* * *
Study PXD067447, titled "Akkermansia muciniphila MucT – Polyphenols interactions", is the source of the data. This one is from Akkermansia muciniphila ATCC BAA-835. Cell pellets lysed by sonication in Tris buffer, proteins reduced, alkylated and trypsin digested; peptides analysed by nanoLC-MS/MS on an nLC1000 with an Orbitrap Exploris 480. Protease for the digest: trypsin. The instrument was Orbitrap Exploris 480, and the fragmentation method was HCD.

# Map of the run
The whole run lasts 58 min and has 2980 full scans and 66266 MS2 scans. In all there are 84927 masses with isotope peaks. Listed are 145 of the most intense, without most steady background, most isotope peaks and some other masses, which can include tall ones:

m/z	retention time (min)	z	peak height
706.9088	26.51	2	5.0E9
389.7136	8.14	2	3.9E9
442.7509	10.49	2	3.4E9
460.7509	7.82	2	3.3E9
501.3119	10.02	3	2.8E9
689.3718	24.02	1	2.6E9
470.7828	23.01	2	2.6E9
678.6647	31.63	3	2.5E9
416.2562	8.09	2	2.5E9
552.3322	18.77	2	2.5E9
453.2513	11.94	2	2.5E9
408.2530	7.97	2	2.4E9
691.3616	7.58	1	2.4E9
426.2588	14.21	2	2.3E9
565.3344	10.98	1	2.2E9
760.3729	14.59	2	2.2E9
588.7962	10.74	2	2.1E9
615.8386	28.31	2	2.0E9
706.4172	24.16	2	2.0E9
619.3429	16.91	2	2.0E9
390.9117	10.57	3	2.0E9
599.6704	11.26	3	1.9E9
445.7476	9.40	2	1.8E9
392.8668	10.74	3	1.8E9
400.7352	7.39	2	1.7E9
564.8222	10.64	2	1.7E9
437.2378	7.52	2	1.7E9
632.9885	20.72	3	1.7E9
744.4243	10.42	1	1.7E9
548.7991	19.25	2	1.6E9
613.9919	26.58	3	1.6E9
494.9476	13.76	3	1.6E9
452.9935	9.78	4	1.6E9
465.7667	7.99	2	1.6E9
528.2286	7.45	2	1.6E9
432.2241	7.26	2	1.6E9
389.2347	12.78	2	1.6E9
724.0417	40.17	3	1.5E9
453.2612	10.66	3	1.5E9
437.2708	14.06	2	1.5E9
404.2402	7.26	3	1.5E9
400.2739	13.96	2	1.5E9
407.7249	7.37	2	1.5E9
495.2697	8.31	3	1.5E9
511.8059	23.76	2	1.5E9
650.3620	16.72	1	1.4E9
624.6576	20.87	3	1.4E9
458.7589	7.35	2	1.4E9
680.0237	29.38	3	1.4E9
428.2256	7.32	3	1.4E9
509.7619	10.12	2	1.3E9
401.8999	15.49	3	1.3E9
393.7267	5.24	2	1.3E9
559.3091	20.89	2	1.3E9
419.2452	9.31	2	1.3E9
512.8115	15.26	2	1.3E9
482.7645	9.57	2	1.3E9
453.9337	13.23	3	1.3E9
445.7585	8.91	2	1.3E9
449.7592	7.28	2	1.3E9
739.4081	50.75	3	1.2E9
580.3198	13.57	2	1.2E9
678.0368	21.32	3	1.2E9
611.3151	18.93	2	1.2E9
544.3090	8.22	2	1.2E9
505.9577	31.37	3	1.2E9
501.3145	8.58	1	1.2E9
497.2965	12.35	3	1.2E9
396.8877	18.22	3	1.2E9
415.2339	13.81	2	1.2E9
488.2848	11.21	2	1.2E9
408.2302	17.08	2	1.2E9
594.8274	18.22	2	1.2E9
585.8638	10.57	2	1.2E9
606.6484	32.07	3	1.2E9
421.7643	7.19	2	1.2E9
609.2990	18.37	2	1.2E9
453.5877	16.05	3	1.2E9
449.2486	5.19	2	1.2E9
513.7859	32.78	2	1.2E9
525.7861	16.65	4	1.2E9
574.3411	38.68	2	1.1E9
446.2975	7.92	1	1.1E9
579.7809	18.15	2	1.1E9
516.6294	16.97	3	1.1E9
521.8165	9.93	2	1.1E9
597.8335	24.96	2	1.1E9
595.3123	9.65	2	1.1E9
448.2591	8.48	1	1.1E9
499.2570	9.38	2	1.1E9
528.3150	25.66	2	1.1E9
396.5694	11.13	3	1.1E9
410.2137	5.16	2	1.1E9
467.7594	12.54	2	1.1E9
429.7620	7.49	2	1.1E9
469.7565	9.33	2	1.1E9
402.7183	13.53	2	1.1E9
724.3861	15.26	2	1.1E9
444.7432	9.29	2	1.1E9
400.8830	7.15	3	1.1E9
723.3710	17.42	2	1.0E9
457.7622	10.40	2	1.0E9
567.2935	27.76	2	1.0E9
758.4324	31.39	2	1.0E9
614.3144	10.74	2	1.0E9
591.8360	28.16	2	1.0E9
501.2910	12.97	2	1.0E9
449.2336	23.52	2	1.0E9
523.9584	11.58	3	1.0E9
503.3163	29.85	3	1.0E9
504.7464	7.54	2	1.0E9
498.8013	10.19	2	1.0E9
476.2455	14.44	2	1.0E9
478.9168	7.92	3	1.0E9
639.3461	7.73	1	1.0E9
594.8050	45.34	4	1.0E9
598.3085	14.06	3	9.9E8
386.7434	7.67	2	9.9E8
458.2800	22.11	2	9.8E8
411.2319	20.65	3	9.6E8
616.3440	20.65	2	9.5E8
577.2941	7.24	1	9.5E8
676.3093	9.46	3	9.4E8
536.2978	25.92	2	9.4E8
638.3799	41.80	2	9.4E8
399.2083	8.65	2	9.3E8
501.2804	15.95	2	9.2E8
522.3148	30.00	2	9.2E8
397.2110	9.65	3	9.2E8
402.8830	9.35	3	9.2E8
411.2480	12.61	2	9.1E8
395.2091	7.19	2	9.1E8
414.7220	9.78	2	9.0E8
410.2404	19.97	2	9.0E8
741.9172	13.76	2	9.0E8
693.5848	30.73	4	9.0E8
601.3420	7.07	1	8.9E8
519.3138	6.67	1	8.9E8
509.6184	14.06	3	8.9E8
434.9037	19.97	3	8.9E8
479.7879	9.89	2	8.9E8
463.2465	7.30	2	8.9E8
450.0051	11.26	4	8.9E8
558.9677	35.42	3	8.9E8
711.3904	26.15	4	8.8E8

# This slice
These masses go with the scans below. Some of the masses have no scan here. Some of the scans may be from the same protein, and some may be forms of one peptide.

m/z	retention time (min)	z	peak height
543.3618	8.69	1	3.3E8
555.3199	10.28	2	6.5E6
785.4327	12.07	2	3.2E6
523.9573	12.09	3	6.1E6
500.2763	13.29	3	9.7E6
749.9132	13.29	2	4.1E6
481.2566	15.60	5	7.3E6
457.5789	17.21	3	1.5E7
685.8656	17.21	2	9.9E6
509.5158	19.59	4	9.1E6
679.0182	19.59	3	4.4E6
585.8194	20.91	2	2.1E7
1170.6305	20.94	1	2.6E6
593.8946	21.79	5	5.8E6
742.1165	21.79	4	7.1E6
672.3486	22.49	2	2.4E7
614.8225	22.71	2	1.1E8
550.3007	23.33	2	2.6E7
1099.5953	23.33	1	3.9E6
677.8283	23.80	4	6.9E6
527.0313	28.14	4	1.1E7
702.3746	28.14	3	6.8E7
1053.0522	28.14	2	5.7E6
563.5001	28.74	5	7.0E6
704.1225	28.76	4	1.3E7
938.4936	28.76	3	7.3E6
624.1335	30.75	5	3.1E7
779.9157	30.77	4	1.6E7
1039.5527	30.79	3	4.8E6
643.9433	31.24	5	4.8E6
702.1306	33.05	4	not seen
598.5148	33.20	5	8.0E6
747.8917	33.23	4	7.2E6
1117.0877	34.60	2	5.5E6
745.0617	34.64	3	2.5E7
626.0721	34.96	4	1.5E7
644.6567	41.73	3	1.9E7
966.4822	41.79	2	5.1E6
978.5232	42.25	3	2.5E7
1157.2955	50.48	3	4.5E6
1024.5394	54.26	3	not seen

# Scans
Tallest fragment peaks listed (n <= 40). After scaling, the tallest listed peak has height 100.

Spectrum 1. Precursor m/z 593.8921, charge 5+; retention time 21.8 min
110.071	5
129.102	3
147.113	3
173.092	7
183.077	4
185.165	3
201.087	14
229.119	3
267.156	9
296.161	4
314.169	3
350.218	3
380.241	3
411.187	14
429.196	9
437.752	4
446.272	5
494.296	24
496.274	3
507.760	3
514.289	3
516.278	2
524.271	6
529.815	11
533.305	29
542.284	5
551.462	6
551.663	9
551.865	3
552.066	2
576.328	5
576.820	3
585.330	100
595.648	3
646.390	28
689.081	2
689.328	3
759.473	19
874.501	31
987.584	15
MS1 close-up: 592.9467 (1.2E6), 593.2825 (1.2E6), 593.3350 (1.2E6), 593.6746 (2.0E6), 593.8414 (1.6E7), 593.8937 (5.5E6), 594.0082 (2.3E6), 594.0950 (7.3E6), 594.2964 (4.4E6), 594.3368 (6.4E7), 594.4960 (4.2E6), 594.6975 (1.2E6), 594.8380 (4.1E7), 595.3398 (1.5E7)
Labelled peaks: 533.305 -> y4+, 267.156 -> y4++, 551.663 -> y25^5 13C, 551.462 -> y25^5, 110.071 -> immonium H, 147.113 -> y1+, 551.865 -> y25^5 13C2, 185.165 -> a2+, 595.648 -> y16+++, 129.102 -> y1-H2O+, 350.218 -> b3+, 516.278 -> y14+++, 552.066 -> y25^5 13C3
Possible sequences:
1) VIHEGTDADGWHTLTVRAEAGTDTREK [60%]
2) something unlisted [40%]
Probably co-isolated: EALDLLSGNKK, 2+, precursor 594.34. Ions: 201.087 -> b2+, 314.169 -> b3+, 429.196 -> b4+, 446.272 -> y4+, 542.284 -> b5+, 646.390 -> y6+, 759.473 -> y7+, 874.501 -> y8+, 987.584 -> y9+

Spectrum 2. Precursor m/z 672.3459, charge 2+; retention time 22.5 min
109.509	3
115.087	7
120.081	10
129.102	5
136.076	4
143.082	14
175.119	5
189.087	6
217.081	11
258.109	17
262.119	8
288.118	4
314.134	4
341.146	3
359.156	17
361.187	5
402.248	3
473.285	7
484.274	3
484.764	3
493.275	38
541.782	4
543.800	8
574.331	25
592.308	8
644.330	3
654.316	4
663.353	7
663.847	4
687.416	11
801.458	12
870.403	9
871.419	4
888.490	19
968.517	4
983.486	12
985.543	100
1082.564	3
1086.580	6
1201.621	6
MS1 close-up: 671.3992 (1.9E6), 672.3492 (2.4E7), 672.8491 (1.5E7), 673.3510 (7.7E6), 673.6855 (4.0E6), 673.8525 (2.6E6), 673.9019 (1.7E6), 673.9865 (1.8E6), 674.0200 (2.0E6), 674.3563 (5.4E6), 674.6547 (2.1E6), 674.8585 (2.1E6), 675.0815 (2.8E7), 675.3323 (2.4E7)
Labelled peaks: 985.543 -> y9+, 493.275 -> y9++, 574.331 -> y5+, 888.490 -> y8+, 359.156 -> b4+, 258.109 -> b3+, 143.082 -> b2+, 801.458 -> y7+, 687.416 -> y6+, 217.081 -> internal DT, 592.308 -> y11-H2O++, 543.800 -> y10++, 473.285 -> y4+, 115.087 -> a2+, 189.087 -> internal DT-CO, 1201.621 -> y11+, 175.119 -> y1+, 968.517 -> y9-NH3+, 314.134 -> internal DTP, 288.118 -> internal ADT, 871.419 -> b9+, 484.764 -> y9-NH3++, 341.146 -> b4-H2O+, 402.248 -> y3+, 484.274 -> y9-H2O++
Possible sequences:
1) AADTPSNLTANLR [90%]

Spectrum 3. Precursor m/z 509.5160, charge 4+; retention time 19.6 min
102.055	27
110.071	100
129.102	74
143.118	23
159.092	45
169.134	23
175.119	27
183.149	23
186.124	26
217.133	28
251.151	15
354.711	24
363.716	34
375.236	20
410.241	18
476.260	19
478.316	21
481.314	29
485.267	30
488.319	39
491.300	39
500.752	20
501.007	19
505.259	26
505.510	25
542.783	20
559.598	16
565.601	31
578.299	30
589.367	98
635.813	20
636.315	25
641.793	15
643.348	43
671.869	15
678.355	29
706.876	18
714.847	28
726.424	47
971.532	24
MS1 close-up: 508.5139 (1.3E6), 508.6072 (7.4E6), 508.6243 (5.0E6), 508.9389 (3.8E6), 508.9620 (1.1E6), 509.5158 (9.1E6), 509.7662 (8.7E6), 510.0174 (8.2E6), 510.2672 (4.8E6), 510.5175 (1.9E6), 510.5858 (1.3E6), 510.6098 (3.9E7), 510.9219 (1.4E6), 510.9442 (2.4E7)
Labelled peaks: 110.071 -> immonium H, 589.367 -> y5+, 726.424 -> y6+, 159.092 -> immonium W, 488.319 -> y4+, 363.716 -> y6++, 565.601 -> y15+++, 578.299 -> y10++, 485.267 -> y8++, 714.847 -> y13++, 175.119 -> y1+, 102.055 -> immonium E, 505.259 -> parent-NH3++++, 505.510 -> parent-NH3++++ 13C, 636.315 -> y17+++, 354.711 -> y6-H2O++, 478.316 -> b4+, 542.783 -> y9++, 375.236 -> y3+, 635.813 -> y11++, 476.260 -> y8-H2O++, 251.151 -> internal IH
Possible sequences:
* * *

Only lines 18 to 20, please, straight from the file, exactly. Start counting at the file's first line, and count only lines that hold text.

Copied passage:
426.2588	14.21	2	2.3E9
565.3344	10.98	1	2.2E9
760.3729	14.59	2	2.2E9